Chickenpox is a viral infection caused by the varicella-zoster virus (VZV), the same virus that causes shingles. In addition to fever, headaches and fatigue, varicella causes a diffuse outbreak of small, itchy blisters. While the varicella vaccine has caused a dramatic decrease in varicella infections, people who have not received the varicella vaccine or have weakened immune systems can still contract the virus.
If you or someone you know develops symptoms of chickenpox, it’s important to be isolated from other people since the varicella virus is airborne, and, therefore, highly contagious.
Contact dermatitis is a type of rash caused by contact with a substance that leads to an allergic reaction to the skin. This reaction typically leads to redness and itchiness. If the reaction is severe enough, this may cause blisters to appear in the affected area. A common cause of this is nickel skin sensitivity due to jewelry or metal alloys that are worn against the skin.
Other common substances that may cause this reaction include plants, fragrances, personal care products, laundry detergents or cosmetics. Avoidance of the substance is the best treatment, but corticosteroids or other oral medications can also be needed.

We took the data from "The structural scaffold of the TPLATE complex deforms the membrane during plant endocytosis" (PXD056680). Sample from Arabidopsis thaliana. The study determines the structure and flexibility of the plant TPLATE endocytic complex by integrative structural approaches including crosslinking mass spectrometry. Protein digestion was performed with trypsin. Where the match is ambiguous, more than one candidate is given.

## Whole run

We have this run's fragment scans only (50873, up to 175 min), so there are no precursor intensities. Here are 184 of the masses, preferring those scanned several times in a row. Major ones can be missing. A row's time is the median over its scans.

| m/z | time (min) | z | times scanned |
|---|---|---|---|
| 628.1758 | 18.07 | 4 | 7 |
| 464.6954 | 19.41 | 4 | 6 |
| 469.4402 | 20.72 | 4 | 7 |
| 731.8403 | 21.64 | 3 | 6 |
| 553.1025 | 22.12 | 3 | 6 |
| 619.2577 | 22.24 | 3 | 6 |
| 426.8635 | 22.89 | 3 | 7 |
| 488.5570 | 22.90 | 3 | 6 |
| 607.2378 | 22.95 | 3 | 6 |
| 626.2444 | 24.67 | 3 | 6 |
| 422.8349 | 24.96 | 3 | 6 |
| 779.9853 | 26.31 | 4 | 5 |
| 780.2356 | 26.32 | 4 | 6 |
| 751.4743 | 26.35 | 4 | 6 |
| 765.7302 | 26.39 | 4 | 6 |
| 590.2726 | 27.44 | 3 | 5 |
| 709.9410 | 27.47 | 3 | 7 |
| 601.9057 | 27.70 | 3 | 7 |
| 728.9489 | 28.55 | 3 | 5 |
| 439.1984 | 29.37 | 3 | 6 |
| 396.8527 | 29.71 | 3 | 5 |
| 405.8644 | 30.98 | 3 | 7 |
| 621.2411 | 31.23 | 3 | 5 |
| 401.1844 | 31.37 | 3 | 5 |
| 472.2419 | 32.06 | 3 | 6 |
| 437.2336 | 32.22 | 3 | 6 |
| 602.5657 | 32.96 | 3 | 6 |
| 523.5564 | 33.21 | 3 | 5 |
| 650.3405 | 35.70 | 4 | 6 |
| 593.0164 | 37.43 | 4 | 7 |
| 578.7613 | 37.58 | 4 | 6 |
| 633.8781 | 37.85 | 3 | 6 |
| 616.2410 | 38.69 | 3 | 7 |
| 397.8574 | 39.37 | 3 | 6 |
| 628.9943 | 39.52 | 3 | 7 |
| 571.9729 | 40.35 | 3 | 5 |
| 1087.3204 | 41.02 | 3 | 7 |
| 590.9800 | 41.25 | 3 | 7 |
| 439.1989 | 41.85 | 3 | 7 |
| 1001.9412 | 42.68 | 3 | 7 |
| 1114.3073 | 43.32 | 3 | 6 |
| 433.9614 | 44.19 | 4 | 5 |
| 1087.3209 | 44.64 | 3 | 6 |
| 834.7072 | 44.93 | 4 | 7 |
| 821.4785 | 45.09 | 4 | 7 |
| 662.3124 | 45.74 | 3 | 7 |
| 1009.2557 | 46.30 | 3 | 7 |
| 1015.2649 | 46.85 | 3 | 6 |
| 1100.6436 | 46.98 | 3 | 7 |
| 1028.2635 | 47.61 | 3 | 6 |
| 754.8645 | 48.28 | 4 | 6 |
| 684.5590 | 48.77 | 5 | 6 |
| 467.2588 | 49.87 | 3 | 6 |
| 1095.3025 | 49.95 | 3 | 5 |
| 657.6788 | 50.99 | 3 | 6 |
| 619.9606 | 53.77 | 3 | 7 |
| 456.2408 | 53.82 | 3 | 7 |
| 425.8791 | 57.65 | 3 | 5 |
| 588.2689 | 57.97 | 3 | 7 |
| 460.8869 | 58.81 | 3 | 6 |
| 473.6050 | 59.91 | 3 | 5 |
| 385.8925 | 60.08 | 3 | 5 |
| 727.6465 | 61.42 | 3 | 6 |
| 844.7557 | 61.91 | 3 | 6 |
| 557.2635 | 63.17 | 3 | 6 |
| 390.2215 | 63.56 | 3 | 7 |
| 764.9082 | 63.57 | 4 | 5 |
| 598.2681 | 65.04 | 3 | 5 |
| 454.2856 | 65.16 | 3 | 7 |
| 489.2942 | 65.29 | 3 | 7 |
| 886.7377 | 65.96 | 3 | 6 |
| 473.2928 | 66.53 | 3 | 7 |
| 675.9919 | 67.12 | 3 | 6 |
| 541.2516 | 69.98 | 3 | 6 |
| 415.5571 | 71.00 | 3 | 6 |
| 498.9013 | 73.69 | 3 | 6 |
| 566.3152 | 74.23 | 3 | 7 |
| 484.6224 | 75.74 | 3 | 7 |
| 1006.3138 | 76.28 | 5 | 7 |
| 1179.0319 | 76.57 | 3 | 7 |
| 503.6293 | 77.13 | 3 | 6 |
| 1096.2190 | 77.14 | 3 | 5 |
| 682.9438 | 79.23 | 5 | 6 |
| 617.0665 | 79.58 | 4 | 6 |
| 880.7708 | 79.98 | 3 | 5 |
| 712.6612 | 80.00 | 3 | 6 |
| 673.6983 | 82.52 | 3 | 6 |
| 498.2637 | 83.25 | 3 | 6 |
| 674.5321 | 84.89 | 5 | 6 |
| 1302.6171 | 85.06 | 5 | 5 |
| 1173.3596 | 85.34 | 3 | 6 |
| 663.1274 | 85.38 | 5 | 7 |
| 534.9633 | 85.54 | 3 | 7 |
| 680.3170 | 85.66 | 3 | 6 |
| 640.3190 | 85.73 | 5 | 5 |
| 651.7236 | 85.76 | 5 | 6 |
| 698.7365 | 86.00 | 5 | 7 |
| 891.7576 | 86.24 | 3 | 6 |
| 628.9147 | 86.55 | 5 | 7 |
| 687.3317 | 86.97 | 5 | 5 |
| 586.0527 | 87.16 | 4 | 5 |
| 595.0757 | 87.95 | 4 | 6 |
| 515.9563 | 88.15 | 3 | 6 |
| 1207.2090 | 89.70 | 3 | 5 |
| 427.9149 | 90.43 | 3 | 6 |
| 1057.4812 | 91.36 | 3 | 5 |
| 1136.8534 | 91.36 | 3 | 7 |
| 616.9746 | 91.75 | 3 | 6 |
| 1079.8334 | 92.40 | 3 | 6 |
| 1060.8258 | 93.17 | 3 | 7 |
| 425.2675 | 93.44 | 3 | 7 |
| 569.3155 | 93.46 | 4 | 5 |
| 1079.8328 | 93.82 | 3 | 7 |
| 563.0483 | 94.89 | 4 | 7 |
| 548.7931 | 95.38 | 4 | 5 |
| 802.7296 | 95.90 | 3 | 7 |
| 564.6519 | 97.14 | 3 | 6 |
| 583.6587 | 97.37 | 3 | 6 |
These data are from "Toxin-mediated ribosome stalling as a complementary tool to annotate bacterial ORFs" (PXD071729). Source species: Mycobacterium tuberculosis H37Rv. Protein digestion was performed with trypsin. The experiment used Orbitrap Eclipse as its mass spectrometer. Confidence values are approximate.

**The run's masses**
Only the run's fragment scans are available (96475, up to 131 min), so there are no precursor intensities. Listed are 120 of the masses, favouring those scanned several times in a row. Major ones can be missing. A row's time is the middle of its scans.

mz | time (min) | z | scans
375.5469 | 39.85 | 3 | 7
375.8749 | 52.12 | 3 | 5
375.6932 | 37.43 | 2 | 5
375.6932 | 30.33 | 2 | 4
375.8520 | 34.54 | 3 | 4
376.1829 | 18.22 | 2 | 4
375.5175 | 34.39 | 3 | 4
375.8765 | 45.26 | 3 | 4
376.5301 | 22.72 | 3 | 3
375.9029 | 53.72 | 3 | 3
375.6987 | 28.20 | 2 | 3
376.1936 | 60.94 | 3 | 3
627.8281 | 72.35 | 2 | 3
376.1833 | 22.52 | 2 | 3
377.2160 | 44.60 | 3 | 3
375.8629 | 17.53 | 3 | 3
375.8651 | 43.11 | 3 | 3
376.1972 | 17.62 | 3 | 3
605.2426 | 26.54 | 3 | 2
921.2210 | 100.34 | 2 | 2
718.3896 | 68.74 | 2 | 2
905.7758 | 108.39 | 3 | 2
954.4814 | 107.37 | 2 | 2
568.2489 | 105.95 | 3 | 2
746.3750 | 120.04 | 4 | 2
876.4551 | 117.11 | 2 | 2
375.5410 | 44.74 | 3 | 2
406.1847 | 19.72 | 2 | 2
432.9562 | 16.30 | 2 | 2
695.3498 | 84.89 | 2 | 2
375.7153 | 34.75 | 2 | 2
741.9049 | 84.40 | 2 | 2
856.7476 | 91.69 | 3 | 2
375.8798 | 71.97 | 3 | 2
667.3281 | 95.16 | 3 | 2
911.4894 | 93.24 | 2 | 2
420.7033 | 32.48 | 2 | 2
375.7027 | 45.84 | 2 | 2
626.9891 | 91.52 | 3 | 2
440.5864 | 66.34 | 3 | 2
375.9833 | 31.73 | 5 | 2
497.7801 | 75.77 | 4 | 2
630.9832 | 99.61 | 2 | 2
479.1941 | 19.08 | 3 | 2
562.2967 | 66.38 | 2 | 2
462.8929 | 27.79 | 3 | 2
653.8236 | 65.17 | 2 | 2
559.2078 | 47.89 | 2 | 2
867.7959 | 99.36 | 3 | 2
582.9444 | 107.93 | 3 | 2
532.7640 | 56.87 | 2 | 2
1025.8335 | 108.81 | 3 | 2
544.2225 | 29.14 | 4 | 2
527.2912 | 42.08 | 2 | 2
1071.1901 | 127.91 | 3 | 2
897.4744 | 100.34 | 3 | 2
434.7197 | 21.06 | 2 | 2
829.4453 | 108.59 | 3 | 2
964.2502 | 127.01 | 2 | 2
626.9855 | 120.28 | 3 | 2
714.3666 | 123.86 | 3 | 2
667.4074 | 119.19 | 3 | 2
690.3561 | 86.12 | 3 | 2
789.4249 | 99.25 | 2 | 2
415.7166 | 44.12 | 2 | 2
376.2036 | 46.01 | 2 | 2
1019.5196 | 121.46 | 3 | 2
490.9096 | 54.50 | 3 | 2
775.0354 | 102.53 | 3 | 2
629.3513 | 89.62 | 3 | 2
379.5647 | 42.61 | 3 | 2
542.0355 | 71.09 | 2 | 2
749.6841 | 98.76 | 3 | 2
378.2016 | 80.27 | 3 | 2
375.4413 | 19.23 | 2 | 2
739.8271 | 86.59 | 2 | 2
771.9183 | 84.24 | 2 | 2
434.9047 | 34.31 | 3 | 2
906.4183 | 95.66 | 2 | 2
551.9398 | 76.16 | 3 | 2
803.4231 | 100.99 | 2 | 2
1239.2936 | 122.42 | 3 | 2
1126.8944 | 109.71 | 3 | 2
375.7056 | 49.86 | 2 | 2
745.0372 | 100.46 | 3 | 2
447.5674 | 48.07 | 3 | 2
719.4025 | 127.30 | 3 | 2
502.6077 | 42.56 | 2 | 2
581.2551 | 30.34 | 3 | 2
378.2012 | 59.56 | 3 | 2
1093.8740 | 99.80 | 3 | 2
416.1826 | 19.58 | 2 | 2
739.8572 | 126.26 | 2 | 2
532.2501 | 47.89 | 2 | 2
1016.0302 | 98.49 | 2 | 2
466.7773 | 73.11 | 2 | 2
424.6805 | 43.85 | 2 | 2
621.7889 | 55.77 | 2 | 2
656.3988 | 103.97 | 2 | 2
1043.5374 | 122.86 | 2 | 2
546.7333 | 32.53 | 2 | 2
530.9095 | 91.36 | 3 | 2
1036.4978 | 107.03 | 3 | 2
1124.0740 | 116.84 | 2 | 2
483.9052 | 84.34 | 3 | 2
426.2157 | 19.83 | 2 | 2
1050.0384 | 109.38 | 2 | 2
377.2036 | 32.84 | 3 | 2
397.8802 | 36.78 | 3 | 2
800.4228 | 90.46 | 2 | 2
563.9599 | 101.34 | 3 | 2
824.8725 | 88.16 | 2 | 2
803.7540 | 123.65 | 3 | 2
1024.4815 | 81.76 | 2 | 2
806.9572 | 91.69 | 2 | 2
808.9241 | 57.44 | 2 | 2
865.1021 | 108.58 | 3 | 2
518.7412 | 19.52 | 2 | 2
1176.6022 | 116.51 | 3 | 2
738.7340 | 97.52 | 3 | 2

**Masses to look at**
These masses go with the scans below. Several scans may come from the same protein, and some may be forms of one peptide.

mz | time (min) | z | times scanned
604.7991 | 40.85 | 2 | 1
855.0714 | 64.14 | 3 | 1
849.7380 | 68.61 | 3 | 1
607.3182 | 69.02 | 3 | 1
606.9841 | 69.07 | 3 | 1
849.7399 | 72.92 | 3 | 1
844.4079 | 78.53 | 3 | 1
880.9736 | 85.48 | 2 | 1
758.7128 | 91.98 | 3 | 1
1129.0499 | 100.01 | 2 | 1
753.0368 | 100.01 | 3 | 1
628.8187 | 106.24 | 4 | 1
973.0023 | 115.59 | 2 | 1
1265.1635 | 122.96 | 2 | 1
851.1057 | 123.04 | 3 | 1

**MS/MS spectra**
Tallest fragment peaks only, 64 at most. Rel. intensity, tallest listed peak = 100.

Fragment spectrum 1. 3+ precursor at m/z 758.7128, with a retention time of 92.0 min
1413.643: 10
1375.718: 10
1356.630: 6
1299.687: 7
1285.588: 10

Hand, foot and mouth disease
Hand, foot and mouth disease is a contagious viral condition caused by coxackievirus that typically infects children under 5, although anyone can get it. Symptoms include fever, a skin rash that looks like blisters on the feet and hands, and mouth sores. This condition is not life-threatening and tends to clear up within ten days.
Hand, foot and mouth does not usually need treatment but could need additional medical addition in certain situations. If a fever lasts more than three days or you have difficulty swallowing, you may want to see a healthcare provider.
Treatment for blisters
If you need treatment for an infected skin blister or an underlying medical condition causing a blister, just walk in or save your spot online at any of our convenient urgent care centers. Friction blisters are common on summer hikes and outdoor activities, but it’s also an easy injury that can disrupt your vacation during summer travel. We can help treat the blister or address most non-urgent health concerns. We are here to help you feel better seven days a week, 365 days a year.
Written by Sarah Thebarge, Physician Assistant